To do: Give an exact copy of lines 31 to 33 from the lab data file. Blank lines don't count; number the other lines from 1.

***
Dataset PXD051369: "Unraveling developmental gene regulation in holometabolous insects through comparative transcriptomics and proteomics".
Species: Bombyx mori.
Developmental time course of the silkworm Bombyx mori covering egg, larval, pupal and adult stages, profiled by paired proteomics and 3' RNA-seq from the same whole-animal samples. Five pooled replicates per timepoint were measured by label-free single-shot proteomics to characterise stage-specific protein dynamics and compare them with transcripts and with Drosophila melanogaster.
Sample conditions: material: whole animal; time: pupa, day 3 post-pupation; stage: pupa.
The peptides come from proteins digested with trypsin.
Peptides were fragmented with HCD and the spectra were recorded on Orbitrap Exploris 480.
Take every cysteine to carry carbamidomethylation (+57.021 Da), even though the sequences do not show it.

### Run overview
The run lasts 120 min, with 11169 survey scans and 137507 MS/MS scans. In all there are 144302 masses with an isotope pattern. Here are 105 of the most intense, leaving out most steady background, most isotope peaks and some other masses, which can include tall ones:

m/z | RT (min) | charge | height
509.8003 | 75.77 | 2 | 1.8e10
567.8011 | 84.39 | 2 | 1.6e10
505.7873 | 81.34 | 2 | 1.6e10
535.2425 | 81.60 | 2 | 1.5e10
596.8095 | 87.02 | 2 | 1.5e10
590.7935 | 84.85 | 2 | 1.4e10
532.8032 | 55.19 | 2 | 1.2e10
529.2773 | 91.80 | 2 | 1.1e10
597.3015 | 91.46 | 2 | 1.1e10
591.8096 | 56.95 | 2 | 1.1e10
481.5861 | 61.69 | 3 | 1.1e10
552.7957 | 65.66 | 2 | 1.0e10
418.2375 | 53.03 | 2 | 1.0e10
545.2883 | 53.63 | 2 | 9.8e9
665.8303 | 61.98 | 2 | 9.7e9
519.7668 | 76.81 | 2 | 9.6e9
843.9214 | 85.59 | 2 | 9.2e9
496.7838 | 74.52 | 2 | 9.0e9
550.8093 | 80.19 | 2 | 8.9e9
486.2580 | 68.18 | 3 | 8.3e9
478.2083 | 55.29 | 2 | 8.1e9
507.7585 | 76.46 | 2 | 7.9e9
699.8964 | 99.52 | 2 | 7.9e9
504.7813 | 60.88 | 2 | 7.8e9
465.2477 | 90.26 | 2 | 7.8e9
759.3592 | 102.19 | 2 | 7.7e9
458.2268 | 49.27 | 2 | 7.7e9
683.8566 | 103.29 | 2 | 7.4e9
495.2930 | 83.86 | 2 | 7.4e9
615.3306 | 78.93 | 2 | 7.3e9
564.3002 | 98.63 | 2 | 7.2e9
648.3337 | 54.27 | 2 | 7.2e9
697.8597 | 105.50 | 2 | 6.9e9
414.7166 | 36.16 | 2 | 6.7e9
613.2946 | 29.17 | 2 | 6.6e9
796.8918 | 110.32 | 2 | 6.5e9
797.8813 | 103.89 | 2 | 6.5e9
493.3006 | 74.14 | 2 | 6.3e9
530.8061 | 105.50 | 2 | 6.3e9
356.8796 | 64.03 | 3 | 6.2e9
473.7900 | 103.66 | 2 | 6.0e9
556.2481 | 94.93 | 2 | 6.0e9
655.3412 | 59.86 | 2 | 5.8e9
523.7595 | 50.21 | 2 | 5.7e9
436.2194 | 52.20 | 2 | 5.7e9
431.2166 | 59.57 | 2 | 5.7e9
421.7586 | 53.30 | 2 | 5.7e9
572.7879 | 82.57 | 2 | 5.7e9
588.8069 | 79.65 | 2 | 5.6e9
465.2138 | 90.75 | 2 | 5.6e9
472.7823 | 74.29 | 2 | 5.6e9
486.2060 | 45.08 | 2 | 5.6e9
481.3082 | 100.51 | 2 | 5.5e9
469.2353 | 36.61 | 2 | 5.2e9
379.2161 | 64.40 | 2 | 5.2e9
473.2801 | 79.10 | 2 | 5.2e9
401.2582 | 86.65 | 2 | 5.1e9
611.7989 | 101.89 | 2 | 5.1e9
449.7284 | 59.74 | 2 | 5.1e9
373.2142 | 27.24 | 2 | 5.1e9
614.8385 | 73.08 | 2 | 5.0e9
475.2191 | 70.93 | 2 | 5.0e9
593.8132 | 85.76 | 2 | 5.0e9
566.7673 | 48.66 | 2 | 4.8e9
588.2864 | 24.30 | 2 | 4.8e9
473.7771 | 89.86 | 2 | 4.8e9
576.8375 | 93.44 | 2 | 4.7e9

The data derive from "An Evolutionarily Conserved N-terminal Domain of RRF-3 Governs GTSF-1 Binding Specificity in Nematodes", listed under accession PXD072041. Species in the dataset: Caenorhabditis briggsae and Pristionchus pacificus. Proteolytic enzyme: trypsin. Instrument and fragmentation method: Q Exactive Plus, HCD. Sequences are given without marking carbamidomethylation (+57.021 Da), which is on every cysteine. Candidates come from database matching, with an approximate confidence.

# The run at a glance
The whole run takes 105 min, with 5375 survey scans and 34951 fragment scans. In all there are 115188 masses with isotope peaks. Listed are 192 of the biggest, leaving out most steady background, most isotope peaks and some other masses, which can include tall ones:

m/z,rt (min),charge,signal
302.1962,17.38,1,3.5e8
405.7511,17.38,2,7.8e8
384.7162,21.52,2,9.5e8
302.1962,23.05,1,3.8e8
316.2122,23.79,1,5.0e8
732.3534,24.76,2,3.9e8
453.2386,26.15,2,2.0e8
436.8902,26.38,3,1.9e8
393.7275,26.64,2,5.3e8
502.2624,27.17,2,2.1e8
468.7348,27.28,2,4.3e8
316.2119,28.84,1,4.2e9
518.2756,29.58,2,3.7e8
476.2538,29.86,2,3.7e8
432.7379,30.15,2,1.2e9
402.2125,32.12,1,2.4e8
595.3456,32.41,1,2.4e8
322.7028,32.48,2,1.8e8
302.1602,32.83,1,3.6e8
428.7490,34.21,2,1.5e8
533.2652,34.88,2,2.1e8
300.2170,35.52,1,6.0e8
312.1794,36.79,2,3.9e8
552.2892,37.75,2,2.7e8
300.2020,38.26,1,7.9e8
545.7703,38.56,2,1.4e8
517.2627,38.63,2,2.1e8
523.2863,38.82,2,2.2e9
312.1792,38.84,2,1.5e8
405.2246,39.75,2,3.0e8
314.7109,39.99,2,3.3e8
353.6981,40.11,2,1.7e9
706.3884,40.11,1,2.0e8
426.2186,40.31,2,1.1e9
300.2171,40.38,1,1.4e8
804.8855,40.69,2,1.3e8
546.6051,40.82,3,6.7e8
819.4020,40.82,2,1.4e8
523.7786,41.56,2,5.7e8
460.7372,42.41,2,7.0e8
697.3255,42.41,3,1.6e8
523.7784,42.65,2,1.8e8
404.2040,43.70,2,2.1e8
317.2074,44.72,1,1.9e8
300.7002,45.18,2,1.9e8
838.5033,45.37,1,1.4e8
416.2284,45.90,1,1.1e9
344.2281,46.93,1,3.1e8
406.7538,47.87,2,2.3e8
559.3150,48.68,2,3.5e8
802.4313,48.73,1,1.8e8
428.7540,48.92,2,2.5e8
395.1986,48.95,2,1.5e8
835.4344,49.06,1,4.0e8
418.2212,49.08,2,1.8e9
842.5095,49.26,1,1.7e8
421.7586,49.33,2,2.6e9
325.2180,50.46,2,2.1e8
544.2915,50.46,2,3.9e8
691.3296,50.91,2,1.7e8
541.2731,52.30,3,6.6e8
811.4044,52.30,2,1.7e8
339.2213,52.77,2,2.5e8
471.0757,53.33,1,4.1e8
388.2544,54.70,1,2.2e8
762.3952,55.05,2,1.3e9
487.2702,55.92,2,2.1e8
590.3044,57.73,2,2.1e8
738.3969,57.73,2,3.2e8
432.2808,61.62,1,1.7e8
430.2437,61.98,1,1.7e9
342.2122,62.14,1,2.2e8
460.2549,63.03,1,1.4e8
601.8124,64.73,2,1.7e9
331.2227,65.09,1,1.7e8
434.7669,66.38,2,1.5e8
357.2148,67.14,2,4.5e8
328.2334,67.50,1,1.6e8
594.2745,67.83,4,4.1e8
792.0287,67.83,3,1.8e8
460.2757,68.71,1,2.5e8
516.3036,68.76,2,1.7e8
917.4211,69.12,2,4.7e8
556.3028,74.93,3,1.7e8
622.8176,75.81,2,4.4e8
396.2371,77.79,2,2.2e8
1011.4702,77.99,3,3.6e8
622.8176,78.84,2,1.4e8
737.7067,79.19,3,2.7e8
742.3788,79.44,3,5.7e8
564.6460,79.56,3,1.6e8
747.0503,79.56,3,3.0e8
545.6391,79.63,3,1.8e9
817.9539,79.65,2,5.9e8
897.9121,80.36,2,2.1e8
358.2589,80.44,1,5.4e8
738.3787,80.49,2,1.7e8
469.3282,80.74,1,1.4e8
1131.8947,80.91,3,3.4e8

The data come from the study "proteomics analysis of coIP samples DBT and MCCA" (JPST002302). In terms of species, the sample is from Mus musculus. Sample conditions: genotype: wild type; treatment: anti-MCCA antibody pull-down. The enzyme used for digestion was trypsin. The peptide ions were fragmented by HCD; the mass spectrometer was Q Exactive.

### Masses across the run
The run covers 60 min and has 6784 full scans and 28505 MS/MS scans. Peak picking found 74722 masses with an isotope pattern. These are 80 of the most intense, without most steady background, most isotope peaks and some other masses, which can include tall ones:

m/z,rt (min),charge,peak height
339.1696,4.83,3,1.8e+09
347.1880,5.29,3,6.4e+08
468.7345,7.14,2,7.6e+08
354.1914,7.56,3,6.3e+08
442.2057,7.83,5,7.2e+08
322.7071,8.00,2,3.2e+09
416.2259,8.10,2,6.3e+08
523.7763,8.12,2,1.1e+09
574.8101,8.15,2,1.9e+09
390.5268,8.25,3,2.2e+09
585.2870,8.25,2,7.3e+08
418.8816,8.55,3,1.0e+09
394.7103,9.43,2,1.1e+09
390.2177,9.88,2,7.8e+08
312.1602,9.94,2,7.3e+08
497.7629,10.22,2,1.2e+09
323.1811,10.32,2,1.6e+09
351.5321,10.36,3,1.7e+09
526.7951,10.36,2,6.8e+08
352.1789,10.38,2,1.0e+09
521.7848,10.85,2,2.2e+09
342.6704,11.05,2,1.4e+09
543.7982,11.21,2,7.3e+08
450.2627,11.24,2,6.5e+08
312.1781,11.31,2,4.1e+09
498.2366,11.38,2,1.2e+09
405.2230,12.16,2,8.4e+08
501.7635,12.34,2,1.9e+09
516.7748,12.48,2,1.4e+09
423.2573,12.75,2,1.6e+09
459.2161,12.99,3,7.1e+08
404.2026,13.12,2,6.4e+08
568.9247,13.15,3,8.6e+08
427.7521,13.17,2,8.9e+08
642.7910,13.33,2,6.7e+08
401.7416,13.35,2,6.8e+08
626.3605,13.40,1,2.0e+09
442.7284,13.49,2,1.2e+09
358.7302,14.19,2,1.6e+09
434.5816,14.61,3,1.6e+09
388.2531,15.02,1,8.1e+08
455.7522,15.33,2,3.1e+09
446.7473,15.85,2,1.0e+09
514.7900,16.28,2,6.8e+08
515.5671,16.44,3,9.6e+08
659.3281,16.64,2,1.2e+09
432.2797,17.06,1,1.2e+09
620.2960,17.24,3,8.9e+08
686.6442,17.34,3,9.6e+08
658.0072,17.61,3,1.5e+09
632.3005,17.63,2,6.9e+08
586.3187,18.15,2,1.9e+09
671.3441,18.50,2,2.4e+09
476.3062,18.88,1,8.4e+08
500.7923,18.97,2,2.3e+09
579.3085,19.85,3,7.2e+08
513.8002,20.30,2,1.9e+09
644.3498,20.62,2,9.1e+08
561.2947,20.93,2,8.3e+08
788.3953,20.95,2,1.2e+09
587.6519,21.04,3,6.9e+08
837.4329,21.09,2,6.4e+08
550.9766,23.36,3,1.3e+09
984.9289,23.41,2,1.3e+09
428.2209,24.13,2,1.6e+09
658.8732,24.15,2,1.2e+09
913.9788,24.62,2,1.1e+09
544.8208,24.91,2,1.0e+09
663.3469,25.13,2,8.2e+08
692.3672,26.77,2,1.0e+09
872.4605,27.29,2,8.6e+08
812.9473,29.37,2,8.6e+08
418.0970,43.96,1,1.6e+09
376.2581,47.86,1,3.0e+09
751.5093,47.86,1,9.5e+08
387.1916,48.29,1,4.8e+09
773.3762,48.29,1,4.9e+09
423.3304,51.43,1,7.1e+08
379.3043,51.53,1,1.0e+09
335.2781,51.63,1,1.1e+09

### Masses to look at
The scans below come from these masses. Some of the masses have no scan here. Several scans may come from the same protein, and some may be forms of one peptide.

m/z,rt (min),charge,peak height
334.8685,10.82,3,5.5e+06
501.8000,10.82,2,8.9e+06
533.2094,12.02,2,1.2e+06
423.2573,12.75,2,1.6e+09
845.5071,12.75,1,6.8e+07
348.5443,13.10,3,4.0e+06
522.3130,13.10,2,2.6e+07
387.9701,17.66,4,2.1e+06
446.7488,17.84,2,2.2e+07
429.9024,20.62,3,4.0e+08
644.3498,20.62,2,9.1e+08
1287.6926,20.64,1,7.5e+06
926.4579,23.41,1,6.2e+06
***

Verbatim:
478.2083 | 55.29 | 2 | 8.1e9
507.7585 | 76.46 | 2 | 7.9e9
699.8964 | 99.52 | 2 | 7.9e9